Sunday, February 15, 2015

Teaching purpose

As I have continued to plow through the literature of self-help, motivation, and sales training, one consistent theme is that to do anything well, you've got to have a clear sense of purpose in life, and that you must perceive that what you are doing is aligned with that purpose. Otherwise, people will basically smell weakness and/or lack of commitment and won't trust you. So all the gurus tell you to figure out what your purpose and/or goal is, write it down, repeat it, visualize it, so that you can actualize it.

Problem is, life is complicated, and we only divine our purposes as we go.  But this kind of thought process could be facilitated at younger and lower levels.  So, given the centrality of purpose, why isn't it tought more?  That is, while we can't teach people what their purpose (and I can hear those of you who recently attended the special showing of The Jerk thinking;  "special purpose") is, we could be more explicit about designing curricula and methodologies around the process of working towards a purpose.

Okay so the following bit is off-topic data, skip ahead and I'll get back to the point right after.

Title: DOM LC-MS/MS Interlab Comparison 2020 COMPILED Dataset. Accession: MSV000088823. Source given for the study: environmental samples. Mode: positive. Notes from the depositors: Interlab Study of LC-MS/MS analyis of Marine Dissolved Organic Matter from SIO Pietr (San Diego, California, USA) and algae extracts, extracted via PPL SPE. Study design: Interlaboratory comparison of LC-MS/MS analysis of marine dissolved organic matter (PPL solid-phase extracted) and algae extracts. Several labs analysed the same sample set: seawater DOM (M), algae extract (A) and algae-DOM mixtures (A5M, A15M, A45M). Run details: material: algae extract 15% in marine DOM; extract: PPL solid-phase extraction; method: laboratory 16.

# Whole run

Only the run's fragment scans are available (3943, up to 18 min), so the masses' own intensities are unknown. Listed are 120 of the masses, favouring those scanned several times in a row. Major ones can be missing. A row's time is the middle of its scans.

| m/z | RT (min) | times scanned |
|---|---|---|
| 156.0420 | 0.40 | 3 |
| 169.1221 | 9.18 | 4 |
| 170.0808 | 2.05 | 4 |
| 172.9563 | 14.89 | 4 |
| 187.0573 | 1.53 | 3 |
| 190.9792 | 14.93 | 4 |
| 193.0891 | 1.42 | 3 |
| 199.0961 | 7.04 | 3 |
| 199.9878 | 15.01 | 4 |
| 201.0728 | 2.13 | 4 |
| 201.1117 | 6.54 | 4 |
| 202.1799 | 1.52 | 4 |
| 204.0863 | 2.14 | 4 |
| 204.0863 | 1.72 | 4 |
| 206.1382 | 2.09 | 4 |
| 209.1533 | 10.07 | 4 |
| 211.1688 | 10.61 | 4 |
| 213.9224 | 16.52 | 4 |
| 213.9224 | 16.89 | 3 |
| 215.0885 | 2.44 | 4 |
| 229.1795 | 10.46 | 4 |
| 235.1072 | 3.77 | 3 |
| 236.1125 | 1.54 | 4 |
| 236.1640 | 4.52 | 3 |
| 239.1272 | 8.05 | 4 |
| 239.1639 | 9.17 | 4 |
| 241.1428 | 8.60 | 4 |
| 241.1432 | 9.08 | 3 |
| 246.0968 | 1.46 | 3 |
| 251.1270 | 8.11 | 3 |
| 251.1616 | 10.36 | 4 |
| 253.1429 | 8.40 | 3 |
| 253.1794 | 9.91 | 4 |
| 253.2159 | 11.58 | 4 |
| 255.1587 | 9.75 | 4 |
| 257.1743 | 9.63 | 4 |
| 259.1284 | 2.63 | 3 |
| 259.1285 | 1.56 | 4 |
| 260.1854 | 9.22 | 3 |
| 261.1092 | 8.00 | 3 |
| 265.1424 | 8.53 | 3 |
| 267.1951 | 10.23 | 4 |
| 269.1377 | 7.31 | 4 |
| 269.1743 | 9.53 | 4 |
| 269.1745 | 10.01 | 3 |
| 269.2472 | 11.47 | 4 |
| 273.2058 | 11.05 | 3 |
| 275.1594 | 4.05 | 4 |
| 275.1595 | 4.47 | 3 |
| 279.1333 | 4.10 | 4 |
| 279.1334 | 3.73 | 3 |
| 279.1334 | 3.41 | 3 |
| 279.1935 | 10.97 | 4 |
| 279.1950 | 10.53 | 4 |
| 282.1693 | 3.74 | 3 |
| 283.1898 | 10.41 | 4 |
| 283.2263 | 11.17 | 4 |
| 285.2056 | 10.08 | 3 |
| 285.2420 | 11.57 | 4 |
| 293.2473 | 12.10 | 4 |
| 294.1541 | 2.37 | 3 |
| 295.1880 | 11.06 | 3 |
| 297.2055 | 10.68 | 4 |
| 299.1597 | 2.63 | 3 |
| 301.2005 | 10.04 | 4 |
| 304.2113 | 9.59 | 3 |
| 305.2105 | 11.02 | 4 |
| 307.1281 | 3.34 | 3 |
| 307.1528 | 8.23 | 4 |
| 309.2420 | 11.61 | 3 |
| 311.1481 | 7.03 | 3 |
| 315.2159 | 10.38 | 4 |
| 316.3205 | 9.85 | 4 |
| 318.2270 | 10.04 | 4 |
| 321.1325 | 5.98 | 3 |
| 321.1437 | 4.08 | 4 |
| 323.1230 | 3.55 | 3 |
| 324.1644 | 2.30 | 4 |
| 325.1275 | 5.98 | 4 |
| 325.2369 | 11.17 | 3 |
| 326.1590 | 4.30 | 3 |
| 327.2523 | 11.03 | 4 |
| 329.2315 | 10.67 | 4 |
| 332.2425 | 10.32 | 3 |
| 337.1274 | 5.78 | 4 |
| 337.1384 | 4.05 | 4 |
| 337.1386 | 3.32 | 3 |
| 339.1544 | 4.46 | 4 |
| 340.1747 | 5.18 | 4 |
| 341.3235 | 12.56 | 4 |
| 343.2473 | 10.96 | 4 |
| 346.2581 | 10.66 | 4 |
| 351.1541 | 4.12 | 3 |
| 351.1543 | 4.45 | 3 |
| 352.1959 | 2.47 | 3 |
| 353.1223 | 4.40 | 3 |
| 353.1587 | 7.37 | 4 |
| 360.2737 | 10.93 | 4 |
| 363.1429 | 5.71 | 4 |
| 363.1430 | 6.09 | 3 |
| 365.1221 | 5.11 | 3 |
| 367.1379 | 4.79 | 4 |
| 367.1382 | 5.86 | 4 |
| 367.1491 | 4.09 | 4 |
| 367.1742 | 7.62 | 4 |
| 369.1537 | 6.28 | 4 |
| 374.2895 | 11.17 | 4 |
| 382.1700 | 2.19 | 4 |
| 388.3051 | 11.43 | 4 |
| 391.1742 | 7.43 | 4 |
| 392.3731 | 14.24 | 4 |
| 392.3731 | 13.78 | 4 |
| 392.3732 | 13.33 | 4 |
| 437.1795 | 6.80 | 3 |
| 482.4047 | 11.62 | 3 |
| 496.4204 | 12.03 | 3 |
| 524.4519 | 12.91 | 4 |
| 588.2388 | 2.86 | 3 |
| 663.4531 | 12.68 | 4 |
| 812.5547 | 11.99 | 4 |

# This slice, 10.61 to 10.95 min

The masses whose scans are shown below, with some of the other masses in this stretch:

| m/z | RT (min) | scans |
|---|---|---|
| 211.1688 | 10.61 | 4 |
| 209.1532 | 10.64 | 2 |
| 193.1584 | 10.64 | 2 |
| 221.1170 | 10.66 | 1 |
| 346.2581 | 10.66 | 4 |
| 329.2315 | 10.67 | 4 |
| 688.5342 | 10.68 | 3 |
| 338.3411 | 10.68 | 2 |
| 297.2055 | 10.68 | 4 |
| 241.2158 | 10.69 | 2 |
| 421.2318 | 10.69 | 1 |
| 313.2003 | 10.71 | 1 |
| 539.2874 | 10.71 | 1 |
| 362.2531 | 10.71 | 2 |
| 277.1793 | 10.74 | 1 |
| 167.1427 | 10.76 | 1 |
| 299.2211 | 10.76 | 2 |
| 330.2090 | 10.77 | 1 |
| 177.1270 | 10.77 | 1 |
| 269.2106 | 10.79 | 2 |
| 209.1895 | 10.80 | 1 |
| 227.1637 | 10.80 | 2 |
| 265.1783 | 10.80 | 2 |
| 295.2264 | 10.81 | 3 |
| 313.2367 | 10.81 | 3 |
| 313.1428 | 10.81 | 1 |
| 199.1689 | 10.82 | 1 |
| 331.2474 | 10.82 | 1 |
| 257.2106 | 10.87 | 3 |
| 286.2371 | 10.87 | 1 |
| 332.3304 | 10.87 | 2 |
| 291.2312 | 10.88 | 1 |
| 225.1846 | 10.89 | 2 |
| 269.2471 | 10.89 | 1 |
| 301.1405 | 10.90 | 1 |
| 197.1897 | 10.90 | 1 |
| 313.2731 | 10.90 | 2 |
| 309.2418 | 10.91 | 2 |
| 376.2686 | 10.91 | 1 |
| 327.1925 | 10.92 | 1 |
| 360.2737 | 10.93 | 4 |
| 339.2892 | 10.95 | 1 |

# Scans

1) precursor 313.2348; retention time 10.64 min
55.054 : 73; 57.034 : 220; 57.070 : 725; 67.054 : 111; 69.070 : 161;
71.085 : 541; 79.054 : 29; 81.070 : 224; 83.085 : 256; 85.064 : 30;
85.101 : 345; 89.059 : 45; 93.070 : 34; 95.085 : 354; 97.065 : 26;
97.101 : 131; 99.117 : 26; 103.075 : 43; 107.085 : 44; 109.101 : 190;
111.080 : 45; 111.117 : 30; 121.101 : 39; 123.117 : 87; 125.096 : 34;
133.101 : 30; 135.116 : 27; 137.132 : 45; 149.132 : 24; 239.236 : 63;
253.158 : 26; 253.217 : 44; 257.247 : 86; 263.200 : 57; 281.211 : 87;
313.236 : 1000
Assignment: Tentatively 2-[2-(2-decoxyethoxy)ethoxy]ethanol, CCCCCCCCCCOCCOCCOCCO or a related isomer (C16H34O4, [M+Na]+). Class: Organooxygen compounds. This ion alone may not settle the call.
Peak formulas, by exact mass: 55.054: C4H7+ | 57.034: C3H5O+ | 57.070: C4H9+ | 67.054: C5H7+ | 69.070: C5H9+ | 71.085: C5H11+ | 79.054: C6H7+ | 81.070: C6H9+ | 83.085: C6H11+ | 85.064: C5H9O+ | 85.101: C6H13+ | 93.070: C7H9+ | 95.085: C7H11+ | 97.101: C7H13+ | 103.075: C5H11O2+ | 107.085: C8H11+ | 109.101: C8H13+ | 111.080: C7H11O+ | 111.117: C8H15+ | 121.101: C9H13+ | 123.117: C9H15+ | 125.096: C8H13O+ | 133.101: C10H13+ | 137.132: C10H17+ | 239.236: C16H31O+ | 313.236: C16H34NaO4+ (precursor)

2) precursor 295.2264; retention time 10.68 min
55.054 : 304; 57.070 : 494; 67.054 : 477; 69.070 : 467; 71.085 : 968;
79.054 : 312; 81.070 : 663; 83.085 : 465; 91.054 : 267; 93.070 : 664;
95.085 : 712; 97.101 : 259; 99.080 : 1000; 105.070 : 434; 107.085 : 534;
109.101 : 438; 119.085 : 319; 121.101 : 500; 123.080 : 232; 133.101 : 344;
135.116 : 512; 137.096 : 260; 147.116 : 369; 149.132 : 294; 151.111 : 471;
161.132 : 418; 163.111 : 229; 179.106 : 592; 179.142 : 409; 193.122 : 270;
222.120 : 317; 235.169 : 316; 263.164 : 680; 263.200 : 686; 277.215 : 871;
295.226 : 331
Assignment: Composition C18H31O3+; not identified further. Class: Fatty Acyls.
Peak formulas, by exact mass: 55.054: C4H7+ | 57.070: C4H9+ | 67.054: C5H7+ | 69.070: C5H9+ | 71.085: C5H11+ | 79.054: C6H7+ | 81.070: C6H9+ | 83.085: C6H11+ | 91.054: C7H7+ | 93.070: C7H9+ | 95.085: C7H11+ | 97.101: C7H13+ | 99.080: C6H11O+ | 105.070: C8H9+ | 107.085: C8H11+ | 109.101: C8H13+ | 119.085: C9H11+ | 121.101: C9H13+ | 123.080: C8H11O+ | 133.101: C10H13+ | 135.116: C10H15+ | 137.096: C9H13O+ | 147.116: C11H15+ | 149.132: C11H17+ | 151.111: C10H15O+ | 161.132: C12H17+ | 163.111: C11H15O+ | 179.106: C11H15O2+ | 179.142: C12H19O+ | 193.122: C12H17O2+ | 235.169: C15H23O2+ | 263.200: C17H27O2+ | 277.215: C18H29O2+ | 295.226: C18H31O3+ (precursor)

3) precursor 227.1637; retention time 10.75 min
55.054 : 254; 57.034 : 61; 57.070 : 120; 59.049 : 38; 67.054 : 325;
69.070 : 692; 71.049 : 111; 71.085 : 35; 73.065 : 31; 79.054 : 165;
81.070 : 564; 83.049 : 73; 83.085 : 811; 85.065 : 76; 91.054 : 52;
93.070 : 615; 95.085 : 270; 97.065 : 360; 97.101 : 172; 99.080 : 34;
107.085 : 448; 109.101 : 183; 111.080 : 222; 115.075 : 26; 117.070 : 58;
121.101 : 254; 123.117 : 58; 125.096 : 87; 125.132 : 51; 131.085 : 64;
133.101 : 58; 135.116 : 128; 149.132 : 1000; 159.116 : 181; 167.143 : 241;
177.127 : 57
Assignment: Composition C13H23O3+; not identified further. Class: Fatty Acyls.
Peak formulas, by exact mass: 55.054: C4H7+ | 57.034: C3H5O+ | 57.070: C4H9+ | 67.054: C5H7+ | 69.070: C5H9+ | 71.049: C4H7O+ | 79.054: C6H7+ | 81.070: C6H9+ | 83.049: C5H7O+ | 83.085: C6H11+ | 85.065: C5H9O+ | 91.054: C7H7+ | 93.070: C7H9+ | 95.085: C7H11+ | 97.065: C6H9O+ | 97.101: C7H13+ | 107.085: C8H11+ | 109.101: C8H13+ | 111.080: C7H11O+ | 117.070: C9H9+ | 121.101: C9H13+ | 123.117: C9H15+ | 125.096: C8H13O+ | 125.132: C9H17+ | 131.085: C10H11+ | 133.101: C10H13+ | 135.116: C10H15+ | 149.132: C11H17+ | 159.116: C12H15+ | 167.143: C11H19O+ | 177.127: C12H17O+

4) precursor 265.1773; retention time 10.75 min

As well as on goal-setting and processes for tracking progress towards that purpose.

This would be good stuff.  Easily as important as courses that dither around making sure kids have read Shakespeare, Sophocles, and Toni Morrison -- although those courses direct kids obliquely towards the same questions.  Why not just put the questions out there, bluntly?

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